Mijn Eerste Sinterklaas

(My first Sinterklaas.) So, first things first: who or what is Sinterklaas? 

Sinterklaas is the Dutch version of the traditional figure, Saint Nicholas. Not to be confused with Santa or Father Christmas… he doesn’t come on 24th December or have reindeer or live in the North Pole.

Sinterklaas arrives in the Netherlands on steamboat from Spain in mid-November with his helpers called ‘Zwarte Pieten’ (‘Black Petes’) and for the next couple of weeks there are Sinterklaas related events around the country (mostly involving Zwarte Piets throwing kruidnoten or pepernoten into the crowd – we’ll talk about those in a sec) before he heads back to Spain on his birthday, 6th December, for a well-deserved rest!

5th December is known as Pakjesavond  in the Netherlands. (‘Pakjes’ means packages, but probably a better translation is ‘gifts evening’.) This is the culmination of several weeks of excitement – since his arrival in November – and the night when you eat loads of sweet treats and get presents! Yippee!

Sinterklaas

Sweet treats

Pepernoten  literally ‘pepper nuts’ are small, round-shaped cookie like things made from flour, sugar, anise, cinnamon, and cloves. Not to be confused with kruidnoten literally meaning ‘spice nuts’ which are harder, have a different colour and shape and contain the same ingredients as speculoos.

Other Sinterklaas treats include chocolate letters (chocolate shaped into the first letter of your name), chocolate coins (we get those in England too) and pastry shaped into a letter containing an almond flavour paste (known in the Netherlands as spijs or amandelspijs.)

Traditional Sinterklaas fayre

Traditional Sinterklaas fayre

The period leading up to 5th December…

Traditionally, in the period between Sinterklaas’ arrival and pakjesavond, he rides around roof tops at night, delivering presents on his white horse named Amerigo. (Although most Dutchies call him Schimmel, which is the type of horse.) Young children leave out their shoe for Sinterklaas to put their present(s) in and often a carrot or some hay for his horse. This part gets a bit confusing for me as there doesn’t seem to be an actual date to do this… Sinterklaas can just rock up whenever he feels like it. So you have to have your shoe prepared!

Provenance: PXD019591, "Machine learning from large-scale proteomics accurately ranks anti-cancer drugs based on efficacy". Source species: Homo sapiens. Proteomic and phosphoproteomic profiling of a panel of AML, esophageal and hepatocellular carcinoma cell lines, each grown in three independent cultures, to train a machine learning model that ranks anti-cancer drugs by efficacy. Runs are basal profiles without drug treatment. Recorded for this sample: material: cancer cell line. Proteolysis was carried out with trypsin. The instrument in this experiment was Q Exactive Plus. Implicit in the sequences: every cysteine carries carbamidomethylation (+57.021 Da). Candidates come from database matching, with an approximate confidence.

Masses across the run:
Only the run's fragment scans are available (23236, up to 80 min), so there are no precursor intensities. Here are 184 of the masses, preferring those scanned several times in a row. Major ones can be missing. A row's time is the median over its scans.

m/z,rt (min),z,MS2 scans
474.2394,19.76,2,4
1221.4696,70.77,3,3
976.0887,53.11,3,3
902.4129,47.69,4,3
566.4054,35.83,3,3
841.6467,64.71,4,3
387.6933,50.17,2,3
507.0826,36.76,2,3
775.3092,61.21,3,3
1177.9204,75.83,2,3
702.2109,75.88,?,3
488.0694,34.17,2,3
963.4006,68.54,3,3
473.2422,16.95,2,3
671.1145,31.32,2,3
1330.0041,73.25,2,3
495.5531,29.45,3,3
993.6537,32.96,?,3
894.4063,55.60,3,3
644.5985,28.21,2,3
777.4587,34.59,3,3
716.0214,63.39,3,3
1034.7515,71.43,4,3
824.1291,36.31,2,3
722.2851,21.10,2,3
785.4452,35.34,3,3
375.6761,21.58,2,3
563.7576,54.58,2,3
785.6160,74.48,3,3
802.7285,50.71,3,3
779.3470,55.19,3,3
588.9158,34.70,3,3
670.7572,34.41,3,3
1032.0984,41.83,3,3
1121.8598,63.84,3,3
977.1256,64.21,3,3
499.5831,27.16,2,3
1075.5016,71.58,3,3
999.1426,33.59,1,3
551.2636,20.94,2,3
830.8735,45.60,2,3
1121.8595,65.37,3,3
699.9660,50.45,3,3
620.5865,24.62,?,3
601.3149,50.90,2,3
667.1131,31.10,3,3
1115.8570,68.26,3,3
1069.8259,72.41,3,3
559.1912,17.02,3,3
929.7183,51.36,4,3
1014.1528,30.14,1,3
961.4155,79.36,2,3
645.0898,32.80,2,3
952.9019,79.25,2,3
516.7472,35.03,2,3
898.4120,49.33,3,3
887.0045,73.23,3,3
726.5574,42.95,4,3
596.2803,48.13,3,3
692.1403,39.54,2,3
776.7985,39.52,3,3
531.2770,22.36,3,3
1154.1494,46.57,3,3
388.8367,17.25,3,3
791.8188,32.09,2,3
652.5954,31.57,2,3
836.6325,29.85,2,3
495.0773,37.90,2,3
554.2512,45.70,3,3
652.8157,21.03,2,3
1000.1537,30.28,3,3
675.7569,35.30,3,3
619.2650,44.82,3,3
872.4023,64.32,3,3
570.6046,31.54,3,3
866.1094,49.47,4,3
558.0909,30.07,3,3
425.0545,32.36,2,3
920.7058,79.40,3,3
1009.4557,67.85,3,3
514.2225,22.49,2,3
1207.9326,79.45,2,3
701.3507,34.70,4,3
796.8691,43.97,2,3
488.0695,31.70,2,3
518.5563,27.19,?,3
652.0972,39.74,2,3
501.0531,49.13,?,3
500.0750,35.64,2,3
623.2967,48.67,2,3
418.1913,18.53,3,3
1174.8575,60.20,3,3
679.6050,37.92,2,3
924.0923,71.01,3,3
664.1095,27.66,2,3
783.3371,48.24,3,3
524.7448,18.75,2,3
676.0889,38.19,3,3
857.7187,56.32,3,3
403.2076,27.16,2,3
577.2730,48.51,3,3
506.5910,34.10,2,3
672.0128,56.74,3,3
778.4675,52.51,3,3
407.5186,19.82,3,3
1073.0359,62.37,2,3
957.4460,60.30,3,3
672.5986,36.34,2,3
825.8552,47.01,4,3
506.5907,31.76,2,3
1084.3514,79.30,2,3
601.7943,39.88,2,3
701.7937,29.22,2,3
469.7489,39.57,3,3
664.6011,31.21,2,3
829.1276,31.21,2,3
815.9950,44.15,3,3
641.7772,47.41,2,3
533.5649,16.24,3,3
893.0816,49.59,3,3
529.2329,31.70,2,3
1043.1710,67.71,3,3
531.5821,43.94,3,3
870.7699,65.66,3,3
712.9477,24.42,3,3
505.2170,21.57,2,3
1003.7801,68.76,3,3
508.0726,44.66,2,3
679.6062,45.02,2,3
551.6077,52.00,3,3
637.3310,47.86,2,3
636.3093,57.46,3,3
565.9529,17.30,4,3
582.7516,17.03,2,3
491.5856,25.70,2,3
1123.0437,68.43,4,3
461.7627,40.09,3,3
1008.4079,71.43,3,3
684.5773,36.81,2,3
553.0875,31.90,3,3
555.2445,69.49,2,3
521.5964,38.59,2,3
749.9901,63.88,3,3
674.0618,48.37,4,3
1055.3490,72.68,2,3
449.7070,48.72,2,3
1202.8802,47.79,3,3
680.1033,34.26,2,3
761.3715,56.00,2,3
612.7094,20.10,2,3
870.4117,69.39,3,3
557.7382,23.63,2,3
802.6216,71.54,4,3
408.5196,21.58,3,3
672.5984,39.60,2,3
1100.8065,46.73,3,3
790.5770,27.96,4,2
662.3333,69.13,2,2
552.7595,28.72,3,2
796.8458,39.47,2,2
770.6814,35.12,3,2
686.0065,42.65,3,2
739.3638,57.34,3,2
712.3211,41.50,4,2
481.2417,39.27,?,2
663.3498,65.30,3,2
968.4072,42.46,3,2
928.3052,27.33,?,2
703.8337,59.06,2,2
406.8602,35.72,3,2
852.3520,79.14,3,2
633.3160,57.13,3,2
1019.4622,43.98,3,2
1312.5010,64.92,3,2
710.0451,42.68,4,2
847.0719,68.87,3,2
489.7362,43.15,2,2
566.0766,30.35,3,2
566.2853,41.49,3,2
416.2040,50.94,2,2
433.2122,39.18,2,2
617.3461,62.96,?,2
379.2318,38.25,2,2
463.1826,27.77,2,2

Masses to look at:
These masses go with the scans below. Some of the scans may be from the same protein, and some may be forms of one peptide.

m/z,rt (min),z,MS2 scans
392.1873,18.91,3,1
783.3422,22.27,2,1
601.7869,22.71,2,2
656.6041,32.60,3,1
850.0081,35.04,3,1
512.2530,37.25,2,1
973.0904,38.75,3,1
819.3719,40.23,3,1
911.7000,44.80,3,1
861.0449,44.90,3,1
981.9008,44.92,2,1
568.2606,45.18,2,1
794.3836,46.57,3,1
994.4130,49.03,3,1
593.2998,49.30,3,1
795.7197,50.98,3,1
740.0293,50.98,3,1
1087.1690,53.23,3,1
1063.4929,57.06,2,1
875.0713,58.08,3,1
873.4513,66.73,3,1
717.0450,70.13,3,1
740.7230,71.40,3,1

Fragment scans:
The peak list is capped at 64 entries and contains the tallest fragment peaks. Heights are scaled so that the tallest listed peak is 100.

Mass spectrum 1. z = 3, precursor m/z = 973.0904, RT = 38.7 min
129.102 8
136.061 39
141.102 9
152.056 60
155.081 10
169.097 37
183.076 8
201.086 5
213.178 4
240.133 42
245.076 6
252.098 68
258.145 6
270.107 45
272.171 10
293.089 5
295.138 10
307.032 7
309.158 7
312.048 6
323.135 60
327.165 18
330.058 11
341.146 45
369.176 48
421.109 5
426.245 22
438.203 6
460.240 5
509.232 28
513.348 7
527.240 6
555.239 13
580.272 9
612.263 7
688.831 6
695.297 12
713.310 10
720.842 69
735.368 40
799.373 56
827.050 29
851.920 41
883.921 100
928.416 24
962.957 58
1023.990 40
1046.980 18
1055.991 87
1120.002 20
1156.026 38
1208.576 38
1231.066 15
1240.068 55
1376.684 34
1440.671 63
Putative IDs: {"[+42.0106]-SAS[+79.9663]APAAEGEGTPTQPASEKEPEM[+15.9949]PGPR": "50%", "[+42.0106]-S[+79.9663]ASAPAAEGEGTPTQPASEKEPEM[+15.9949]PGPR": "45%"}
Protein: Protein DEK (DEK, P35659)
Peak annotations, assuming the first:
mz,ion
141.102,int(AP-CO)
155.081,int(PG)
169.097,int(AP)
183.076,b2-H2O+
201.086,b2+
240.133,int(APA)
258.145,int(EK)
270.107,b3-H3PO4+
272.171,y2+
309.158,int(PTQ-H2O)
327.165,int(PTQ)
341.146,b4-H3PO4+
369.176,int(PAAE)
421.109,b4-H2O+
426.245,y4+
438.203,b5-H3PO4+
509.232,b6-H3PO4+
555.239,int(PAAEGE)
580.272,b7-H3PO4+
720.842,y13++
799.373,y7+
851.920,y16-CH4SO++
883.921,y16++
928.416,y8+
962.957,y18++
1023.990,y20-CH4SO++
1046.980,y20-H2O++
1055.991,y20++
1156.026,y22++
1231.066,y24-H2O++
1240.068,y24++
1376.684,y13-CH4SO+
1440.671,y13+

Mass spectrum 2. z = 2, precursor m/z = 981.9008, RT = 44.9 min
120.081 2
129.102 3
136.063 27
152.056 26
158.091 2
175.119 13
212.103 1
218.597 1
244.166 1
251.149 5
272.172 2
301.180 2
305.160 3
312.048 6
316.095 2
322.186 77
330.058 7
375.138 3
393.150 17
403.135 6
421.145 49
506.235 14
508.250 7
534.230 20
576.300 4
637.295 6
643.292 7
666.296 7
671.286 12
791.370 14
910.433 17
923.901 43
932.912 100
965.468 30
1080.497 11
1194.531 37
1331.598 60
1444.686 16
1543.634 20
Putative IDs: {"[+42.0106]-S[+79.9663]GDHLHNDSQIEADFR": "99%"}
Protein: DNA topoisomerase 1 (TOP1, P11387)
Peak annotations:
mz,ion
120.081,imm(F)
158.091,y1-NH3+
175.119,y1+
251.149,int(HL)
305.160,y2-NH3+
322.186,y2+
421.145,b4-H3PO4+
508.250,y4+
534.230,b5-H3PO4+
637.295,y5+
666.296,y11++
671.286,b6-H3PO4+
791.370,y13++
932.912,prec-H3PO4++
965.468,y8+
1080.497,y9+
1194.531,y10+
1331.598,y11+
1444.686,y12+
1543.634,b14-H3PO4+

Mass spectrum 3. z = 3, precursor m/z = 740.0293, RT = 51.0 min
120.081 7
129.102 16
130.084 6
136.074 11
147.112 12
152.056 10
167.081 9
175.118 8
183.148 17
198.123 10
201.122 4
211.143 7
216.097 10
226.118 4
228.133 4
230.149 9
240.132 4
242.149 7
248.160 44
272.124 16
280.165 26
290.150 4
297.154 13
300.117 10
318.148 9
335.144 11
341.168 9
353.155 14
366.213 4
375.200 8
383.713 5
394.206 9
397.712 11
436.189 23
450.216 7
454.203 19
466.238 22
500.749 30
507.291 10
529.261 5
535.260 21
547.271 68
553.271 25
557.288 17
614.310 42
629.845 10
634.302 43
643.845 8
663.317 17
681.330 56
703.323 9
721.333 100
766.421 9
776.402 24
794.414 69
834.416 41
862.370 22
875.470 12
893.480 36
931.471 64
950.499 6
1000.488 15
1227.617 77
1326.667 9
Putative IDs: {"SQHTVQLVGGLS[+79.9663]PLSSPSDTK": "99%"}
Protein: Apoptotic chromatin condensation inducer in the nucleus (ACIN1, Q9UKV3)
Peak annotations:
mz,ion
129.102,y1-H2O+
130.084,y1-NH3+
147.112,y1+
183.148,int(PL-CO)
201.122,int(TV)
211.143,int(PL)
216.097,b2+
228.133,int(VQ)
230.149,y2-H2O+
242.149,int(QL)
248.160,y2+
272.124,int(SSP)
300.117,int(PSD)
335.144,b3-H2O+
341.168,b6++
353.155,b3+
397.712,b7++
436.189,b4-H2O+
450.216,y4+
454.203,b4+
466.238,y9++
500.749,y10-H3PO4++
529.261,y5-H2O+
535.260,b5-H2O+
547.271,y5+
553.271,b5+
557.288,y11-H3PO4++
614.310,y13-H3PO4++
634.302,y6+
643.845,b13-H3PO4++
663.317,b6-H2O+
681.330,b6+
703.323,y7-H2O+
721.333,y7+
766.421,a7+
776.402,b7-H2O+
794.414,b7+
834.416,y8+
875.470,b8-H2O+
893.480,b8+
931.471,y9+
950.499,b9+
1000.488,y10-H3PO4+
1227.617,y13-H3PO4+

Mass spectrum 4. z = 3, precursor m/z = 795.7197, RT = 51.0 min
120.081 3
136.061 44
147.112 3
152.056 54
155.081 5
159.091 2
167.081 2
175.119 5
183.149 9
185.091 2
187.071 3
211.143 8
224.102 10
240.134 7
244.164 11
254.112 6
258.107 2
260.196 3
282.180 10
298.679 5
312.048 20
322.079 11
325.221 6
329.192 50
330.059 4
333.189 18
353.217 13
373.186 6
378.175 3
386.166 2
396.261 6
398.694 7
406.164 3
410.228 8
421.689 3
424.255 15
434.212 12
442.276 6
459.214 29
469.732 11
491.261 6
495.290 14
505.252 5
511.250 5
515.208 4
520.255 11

Then, on 5th December, the main presents will arrive “somehow”…

You might get a note saying where they’re hidden, or some people get a friend or neighbour to knock and run (pretending to be a Zwarte Piet) and leave a sack of presents for the kids to find.

How my family celebrates Sinterklaas…

Despite the fact that I’ve been with a Dutch guy for 5 years, this year was my first Sinterklaas!

Since my nephews are all 11+ there was no need to hire neighbours to deliver presents or leave notes… they already know the score, so there was just a pile of presents when we walked in.

We were each given a member of the family to buy a gift for, organised via a Secret Santa like draw. In addition to a real present, we also had to make a ‘surprise’  for that person. The idea of a ‘surprise’  is to package the gift in such a way that it disguises the real gift in a humorous and personalised way. You also have to write a poem, and from what I saw that evening, the main goal is to take the piss out of that person… in a friendly way of course!

I drew my nephew, so that was an easy one! At our wedding in August, my Mum took a real shine to him and after a few glasses of bubbly she was pinching his cheeks and doing the whole overenthusiastic-drunk-Auntie thing. Except that I’m his Auntie! 😉 So I printed out a picture of my Mum, as large as I could, and then framed it and hid the real present (a video game) behind the frame. My husband (aka The Dutchie) wrote a hilarious poem about the whole debacle (as my Dutch isn’t quite good enough to write a whole poem yet!!) and we all had a good laugh about the photo needing to be placed above his bed so that he could see her every day. (Luckily, my Mum has a wicked sense of humour too!)